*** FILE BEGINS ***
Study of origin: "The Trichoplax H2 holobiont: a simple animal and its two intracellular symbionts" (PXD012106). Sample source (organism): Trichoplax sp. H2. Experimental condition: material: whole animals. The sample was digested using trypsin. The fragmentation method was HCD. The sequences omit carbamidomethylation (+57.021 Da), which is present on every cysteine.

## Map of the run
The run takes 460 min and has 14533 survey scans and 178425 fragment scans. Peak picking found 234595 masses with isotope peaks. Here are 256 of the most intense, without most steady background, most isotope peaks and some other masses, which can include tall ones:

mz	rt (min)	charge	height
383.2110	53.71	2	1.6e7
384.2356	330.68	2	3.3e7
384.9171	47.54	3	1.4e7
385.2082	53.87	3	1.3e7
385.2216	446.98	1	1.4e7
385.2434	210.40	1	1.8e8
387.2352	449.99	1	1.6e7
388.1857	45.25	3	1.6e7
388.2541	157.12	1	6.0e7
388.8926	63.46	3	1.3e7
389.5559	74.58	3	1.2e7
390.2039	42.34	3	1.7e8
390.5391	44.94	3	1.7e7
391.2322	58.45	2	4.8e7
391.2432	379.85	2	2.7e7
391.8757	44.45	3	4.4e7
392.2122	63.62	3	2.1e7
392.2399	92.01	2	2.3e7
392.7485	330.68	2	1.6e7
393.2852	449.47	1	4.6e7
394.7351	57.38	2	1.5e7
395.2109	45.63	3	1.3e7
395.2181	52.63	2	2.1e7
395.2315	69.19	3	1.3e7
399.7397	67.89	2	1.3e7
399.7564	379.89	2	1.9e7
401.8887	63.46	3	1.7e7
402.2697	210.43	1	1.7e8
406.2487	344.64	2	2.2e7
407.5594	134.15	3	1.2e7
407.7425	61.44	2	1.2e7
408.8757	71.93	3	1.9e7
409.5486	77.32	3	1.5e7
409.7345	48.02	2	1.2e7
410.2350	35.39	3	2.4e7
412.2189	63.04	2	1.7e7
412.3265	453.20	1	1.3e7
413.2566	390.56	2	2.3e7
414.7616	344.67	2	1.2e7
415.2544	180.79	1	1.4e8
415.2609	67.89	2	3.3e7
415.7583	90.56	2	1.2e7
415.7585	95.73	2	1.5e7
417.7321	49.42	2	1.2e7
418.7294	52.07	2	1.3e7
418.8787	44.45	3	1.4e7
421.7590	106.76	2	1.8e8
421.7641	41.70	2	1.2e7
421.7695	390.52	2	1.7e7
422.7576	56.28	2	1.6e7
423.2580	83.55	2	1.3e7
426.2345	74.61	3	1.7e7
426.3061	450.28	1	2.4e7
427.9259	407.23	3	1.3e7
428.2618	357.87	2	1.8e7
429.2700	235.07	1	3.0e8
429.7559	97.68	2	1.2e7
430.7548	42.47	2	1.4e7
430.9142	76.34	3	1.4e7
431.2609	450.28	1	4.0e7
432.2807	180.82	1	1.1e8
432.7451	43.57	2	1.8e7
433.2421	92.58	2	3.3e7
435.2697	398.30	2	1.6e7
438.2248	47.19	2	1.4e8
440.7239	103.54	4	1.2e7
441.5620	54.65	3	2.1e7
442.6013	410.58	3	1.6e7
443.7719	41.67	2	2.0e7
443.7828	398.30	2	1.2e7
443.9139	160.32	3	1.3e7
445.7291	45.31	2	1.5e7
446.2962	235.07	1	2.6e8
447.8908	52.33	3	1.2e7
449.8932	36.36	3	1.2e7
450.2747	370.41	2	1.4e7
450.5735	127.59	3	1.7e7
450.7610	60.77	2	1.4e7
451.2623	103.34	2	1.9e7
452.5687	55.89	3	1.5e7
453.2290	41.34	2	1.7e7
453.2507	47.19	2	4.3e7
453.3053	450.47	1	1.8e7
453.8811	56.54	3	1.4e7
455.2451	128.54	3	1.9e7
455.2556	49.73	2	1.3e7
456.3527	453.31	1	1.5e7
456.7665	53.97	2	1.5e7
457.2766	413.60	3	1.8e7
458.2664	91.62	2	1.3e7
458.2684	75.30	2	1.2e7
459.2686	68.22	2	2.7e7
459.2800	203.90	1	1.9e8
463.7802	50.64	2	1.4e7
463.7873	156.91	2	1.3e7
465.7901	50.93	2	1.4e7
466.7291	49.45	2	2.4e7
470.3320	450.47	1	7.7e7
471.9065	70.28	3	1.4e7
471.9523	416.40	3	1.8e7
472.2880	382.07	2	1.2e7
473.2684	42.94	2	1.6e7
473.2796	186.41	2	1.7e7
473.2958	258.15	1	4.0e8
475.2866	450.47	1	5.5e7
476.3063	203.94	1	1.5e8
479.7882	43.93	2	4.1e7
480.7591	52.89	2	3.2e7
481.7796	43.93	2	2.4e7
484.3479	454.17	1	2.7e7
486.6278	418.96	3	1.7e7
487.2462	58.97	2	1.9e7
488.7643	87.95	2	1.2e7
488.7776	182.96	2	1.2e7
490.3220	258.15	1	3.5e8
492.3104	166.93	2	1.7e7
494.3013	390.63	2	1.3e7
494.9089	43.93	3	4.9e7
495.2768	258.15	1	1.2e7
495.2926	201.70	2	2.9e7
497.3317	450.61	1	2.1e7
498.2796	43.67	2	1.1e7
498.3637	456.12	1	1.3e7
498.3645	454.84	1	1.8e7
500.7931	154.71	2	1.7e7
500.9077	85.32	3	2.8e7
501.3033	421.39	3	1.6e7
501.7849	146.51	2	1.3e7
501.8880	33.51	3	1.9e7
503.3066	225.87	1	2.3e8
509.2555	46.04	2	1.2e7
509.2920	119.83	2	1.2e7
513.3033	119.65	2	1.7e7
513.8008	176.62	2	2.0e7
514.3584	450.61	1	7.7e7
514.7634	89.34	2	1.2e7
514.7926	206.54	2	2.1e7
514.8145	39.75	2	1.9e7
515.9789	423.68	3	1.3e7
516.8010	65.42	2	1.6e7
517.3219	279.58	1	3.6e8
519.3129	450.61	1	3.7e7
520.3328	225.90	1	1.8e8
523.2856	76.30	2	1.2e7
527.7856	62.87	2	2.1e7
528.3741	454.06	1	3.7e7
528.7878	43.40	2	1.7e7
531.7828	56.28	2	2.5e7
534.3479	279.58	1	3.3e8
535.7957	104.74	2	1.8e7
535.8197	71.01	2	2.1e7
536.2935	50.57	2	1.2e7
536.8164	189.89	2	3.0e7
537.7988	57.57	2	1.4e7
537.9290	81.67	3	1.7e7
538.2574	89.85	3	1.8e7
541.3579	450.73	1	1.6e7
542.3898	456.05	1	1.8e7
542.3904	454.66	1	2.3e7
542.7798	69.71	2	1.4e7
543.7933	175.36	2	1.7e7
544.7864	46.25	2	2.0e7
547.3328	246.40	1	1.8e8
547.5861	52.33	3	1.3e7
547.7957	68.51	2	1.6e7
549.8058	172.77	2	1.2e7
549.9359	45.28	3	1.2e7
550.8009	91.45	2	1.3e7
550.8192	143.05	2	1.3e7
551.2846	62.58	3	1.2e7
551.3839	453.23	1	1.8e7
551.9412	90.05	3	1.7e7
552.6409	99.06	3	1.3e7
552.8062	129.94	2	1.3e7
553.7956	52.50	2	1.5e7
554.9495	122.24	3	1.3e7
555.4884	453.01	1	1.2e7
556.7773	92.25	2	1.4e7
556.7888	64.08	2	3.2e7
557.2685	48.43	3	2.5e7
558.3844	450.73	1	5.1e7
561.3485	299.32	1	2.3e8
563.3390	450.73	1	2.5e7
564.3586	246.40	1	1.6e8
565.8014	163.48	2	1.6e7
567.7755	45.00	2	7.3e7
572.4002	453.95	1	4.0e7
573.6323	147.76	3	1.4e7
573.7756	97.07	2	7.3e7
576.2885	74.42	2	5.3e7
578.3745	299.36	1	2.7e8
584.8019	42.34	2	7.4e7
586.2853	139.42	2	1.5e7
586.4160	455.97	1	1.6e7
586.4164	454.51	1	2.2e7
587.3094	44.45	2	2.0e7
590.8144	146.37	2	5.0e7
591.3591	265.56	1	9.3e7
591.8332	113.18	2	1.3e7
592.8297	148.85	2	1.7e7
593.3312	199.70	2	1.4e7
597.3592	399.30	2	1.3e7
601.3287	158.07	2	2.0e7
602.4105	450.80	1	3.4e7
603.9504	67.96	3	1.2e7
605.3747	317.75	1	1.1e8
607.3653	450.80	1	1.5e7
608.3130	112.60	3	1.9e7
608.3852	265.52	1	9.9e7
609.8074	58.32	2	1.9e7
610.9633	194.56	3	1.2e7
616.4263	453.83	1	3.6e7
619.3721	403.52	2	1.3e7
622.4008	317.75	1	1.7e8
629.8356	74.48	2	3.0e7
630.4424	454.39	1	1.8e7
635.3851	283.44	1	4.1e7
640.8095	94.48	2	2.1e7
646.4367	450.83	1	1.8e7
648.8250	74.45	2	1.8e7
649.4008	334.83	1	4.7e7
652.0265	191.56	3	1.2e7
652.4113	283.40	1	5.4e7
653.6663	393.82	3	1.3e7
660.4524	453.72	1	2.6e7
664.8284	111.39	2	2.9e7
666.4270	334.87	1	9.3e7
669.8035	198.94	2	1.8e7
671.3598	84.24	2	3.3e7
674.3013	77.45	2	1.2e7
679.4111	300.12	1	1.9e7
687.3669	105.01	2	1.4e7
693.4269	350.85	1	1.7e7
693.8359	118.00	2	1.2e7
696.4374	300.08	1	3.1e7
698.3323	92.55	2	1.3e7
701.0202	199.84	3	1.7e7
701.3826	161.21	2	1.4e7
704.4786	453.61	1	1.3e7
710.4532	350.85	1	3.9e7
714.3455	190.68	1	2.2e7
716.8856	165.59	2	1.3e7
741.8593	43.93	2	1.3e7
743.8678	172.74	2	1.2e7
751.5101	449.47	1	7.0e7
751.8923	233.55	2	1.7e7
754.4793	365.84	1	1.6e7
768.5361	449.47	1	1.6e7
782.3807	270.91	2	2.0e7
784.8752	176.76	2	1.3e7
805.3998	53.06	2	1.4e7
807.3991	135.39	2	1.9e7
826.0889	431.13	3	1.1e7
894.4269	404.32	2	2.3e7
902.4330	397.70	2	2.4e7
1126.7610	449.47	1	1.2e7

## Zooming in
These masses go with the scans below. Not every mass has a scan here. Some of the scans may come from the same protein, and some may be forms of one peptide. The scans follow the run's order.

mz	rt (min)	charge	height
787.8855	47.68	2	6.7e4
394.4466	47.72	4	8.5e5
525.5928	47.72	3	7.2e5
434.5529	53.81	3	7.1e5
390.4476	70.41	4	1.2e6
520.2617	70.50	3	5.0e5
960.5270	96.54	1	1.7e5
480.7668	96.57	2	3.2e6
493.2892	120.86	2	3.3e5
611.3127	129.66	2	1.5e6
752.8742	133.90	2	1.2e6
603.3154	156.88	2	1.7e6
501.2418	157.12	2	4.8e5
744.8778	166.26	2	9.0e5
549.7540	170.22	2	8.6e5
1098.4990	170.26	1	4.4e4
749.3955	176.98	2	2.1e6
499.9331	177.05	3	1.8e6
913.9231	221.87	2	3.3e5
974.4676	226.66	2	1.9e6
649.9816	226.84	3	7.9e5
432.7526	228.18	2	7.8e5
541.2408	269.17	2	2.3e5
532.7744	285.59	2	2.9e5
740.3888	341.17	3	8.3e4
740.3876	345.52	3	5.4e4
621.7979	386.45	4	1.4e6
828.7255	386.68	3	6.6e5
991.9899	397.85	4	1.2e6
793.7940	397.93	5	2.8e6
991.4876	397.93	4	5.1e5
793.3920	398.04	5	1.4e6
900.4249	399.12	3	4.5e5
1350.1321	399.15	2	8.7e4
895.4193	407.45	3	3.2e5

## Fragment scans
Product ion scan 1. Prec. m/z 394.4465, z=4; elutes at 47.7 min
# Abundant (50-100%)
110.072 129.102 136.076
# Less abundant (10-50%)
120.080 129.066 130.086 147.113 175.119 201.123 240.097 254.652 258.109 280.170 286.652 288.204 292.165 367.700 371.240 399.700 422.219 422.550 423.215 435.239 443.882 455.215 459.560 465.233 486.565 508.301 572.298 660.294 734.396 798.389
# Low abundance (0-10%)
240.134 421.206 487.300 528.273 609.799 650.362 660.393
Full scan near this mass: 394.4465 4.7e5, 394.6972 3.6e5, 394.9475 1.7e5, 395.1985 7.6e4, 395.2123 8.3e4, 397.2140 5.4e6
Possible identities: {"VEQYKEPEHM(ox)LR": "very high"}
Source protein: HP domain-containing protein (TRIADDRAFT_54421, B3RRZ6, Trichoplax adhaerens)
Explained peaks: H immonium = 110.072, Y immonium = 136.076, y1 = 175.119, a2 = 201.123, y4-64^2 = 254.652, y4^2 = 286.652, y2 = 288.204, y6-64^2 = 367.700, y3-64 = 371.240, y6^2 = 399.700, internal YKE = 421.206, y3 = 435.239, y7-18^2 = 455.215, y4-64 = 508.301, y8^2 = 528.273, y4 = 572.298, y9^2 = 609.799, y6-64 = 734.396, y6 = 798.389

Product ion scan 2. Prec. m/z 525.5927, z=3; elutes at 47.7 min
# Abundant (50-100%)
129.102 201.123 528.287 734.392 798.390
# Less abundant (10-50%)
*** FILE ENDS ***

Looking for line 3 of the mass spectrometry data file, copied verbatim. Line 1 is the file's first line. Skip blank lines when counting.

The run takes 460 min and has 14533 survey scans and 178425 fragment scans. Peak picking found 234595 masses with isotope peaks. Here are 256 of the most intense, without most steady background, most isotope peaks and some other masses, which can include tall ones: